List For Writing A Book

pencil-918449_640Since writing Listful Thinking I’ve spoken at several public events and book signings about my writing process. It’s come up at pretty much every event.  I suppose it’s because “write a book” is on so many people’s bucket lists.  People always want to hear my checklist for writing my book.

Well, first of all, you can’t just stick “write book” on your to-do lists along with “buy milk” and “pick up laundry.” That’s a sure way to know your off to a bad start. That’s because “write book” is way too big a feat for just one task on a to-do list.

But imagine you’ve set some time aside in your day and you’re determined to finally get your idea onto paper.

Now what?

Writing a book, like raising a child, is a case by case basis thing. What works for me might not work for you so feel free to adapt these tips based on what works for you.

Break It Down – When it’s comes to writing a book there’s no point too small. So to start I wrote down everything I thought I would need to do to write my book. That included brainstorming ideas, conducting interviews, carving out time to actually write, etc.

Then I broke that list down into chunks and then I broke those items down into even smaller chunks. The more specific you can be the more likely you are to achieve your goal. For example, if I put “Outline chapter 1 on Thursday” on my list. Then I don’t really have much wiggle room do I? You have to commit your time, or if you’re like me you’ll just end up procrastinating.

Outline Everything – Speaking of outlines, once you have the book idea this is where you need to start. It’s super tempting to just crack open your laptop and get typing – but that’s a quick way to end up rambling off topic. What I did was write out all the topics I wanted to cover in the book on index cards much like I did for my reports in high school (who knew that technique would come in handy again!)  Once I have all my ideas on those index cards — I would distribute them between the chapters. Then I have a guide as I’m working through each chapter and don’t get off track.

TK – Nope that’s not a typo. What is TK? What does is mean? It’s not some secret writer code. It just means “to come.” I learned this trick from my friend Terri Trespicio who spent much of her career as a senior editor for Martha Stewart’s Whole Living magazine.  I find it really helpful when I’m in the flow of writing and I don’t want to get distracted looking up some statistic or study. So I just write “TK % of Americans use lists.” That reminds me to look up the statistic at a later date but it doesn’t stop me from writing. Plus it’s easy to go through a document and search for and replace.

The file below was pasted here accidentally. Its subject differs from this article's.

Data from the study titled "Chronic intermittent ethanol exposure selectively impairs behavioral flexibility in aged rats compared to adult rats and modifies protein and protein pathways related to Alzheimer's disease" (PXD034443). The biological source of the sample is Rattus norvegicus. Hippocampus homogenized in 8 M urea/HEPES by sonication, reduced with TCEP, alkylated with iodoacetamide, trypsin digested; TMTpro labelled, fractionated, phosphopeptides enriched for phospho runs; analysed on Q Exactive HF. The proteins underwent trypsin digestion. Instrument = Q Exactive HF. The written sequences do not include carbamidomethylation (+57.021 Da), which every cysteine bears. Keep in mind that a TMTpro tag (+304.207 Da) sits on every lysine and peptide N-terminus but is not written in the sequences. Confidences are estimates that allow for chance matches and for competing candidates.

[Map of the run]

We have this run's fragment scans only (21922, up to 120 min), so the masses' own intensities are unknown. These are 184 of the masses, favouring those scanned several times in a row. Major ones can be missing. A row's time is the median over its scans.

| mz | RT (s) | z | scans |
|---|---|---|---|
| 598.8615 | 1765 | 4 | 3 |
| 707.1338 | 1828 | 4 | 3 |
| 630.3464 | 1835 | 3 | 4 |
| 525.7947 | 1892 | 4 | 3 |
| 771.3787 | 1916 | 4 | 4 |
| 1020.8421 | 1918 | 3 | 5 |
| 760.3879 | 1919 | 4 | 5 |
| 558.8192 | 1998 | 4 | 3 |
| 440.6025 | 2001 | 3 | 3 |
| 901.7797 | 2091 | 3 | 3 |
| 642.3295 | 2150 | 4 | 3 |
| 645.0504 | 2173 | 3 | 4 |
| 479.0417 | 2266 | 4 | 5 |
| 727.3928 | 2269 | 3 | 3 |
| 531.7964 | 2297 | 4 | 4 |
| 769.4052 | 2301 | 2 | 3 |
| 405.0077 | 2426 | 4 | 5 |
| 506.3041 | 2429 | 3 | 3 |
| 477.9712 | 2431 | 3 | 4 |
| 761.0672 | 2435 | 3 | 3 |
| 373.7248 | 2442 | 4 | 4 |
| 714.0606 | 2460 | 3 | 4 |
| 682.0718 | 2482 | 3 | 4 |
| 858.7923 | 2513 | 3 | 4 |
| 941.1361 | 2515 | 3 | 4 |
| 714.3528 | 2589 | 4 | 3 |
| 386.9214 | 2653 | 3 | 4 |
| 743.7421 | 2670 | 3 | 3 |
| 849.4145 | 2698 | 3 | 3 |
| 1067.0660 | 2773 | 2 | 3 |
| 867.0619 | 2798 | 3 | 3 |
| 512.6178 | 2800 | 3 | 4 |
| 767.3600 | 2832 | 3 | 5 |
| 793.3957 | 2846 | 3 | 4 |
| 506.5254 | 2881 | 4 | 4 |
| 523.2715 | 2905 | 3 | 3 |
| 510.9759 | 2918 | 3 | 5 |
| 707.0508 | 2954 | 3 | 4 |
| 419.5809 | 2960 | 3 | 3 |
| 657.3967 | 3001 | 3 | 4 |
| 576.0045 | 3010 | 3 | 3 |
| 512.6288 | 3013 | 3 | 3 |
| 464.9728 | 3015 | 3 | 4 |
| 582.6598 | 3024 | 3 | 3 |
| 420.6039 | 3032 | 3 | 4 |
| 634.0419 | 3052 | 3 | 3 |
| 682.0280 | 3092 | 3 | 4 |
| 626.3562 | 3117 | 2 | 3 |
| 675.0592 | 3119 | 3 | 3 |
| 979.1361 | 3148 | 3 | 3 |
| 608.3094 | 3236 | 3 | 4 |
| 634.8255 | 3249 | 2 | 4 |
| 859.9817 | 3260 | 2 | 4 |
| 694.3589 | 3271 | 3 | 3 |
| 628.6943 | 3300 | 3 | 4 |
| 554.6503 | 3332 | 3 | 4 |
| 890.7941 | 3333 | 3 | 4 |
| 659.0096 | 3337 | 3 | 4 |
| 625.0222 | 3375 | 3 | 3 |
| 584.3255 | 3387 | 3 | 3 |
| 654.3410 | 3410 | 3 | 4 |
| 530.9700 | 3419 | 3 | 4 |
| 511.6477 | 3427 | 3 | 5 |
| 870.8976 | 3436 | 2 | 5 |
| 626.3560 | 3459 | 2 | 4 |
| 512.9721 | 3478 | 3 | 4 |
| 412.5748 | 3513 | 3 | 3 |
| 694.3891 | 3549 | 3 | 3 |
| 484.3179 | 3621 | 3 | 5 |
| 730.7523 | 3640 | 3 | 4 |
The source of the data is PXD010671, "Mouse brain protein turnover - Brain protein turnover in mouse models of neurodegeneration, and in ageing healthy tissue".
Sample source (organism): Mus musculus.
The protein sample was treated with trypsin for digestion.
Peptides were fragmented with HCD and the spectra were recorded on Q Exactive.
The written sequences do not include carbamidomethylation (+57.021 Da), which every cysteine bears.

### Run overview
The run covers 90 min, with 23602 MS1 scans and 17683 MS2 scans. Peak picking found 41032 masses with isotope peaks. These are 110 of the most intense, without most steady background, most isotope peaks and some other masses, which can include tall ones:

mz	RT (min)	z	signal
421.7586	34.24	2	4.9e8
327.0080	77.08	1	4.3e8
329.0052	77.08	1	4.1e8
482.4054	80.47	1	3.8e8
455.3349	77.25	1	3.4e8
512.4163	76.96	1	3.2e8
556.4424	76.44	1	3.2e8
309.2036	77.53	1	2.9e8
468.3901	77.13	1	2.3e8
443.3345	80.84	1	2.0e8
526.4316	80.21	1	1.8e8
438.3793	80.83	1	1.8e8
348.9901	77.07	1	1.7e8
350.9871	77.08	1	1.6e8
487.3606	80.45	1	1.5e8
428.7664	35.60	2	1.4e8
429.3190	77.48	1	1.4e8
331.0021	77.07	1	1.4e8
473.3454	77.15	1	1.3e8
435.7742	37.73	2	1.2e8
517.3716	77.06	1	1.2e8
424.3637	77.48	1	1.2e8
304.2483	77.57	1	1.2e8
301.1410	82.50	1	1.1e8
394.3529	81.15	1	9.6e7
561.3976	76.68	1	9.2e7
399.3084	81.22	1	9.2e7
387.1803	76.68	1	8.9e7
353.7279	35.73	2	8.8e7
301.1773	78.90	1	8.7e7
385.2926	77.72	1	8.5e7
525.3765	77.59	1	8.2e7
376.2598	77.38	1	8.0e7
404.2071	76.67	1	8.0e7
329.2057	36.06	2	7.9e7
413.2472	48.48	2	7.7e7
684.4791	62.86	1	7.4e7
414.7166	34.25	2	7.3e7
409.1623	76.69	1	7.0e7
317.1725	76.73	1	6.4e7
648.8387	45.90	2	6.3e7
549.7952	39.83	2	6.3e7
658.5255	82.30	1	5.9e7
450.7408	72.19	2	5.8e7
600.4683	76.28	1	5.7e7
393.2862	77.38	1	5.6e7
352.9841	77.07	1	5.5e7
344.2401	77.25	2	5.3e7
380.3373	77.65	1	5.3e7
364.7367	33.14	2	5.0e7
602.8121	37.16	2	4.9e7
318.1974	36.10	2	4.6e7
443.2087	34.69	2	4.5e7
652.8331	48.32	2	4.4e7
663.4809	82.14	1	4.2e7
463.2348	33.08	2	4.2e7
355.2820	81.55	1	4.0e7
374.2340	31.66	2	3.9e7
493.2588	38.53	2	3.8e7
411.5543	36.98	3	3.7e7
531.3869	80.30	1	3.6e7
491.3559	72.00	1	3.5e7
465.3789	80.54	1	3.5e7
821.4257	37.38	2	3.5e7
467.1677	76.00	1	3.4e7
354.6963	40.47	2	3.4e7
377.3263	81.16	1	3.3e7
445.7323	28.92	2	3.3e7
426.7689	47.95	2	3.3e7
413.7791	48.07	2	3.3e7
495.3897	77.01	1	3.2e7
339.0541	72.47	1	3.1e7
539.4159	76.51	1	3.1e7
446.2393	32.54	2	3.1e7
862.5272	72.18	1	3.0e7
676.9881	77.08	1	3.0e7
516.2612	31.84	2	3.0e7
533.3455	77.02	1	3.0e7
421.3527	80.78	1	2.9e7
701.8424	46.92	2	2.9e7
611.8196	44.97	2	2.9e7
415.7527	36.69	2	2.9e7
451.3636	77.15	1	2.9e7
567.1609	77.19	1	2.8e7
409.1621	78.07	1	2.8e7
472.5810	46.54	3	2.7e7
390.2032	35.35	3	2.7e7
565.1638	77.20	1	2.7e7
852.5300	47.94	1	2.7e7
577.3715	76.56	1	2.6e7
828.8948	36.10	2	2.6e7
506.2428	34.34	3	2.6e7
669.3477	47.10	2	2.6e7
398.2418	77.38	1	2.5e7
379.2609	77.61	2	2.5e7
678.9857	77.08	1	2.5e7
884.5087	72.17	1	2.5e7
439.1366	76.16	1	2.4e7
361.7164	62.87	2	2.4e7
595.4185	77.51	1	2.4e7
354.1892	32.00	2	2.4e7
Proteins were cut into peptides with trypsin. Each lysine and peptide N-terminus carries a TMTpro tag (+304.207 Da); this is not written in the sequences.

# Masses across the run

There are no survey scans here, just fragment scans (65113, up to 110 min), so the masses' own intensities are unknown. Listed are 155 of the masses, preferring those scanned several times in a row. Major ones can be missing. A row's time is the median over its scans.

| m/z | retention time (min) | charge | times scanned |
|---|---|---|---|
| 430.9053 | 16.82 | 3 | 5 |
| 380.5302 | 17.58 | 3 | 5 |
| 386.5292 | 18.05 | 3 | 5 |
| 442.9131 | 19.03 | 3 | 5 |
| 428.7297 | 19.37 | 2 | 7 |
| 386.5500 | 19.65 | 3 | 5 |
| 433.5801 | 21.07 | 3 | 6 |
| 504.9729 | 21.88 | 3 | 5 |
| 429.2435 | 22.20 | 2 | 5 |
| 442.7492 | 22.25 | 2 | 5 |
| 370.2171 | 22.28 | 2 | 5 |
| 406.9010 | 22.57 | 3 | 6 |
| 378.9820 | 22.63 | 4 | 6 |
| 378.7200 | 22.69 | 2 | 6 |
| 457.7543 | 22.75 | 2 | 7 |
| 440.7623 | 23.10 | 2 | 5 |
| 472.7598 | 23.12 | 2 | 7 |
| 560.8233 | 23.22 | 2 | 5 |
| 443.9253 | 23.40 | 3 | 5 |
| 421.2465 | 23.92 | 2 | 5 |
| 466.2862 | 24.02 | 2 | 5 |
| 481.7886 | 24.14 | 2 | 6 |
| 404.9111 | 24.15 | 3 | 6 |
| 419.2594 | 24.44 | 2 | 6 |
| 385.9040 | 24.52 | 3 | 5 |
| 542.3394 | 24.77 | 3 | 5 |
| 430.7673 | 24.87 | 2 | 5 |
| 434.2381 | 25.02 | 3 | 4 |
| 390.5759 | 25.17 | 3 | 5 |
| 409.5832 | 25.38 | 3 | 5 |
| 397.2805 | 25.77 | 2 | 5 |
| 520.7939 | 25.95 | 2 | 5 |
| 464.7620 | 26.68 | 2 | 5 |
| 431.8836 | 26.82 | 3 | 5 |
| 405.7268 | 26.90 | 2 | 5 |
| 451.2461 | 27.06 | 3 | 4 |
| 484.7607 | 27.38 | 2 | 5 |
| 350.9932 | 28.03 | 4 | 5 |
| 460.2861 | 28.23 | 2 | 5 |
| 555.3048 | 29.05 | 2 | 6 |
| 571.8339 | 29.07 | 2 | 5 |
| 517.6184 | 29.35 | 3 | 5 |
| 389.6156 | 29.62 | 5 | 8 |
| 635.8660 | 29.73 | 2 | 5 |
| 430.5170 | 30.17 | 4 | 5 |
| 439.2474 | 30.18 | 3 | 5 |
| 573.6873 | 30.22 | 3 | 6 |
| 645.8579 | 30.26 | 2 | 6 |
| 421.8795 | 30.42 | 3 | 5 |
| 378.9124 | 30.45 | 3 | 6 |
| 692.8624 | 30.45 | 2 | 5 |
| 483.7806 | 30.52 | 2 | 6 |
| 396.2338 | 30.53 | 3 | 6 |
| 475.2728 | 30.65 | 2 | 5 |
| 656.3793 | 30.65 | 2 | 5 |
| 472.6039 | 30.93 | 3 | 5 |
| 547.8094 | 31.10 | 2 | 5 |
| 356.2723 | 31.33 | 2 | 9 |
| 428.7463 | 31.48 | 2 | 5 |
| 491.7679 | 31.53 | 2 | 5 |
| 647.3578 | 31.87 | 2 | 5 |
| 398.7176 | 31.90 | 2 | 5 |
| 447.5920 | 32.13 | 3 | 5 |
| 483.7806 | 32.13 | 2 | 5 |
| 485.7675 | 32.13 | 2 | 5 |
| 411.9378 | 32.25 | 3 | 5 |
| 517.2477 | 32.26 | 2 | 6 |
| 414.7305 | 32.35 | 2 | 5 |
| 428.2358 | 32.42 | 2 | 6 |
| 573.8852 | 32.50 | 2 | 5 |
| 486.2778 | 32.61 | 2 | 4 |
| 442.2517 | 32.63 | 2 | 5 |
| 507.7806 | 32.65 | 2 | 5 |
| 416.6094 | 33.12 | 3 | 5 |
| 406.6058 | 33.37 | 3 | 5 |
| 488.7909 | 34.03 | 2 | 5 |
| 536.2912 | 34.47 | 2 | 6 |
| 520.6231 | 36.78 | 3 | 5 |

Have A Capture Place – You can guarantee that all your best ideas are going to come to you when you’re in the shower, out for a jog or about to fall asleep. Basically anywhere that isn’t near some pen and paper. When this happens you need a place to save your inspirations. I like to use Evernote, as everything can be sorted into different notebooks for different chapters. In a pinch the memo pad on your smartphone will probably do.  But I also like to use audio notes. That’s great when you can’t physically write anything down.  Or maybe you should leave yourself a voice message.  

Create a Rundown — Once you’ve sold your book proposal to a publisher — it’s crunch time.  You need to actually write the book.  There’s no better way to do this than with a rundown. We use one in TV news, my day job, which is why it’s so ingrained in me to use this tool. In TV producers use a rundown to organize the order of the stories in a newscast.  The most important stories go first and so on.

You’ll need to figure out what order you’ll write in.  Maybe it’s not a book that needs to be written chronologically.  I wrote my book out of order at times.  Do what works for you.  To use a rundown — basically look at your list of to-dos and prioritize them.  Then use that rundown and plug due dates into your calendar that correspond.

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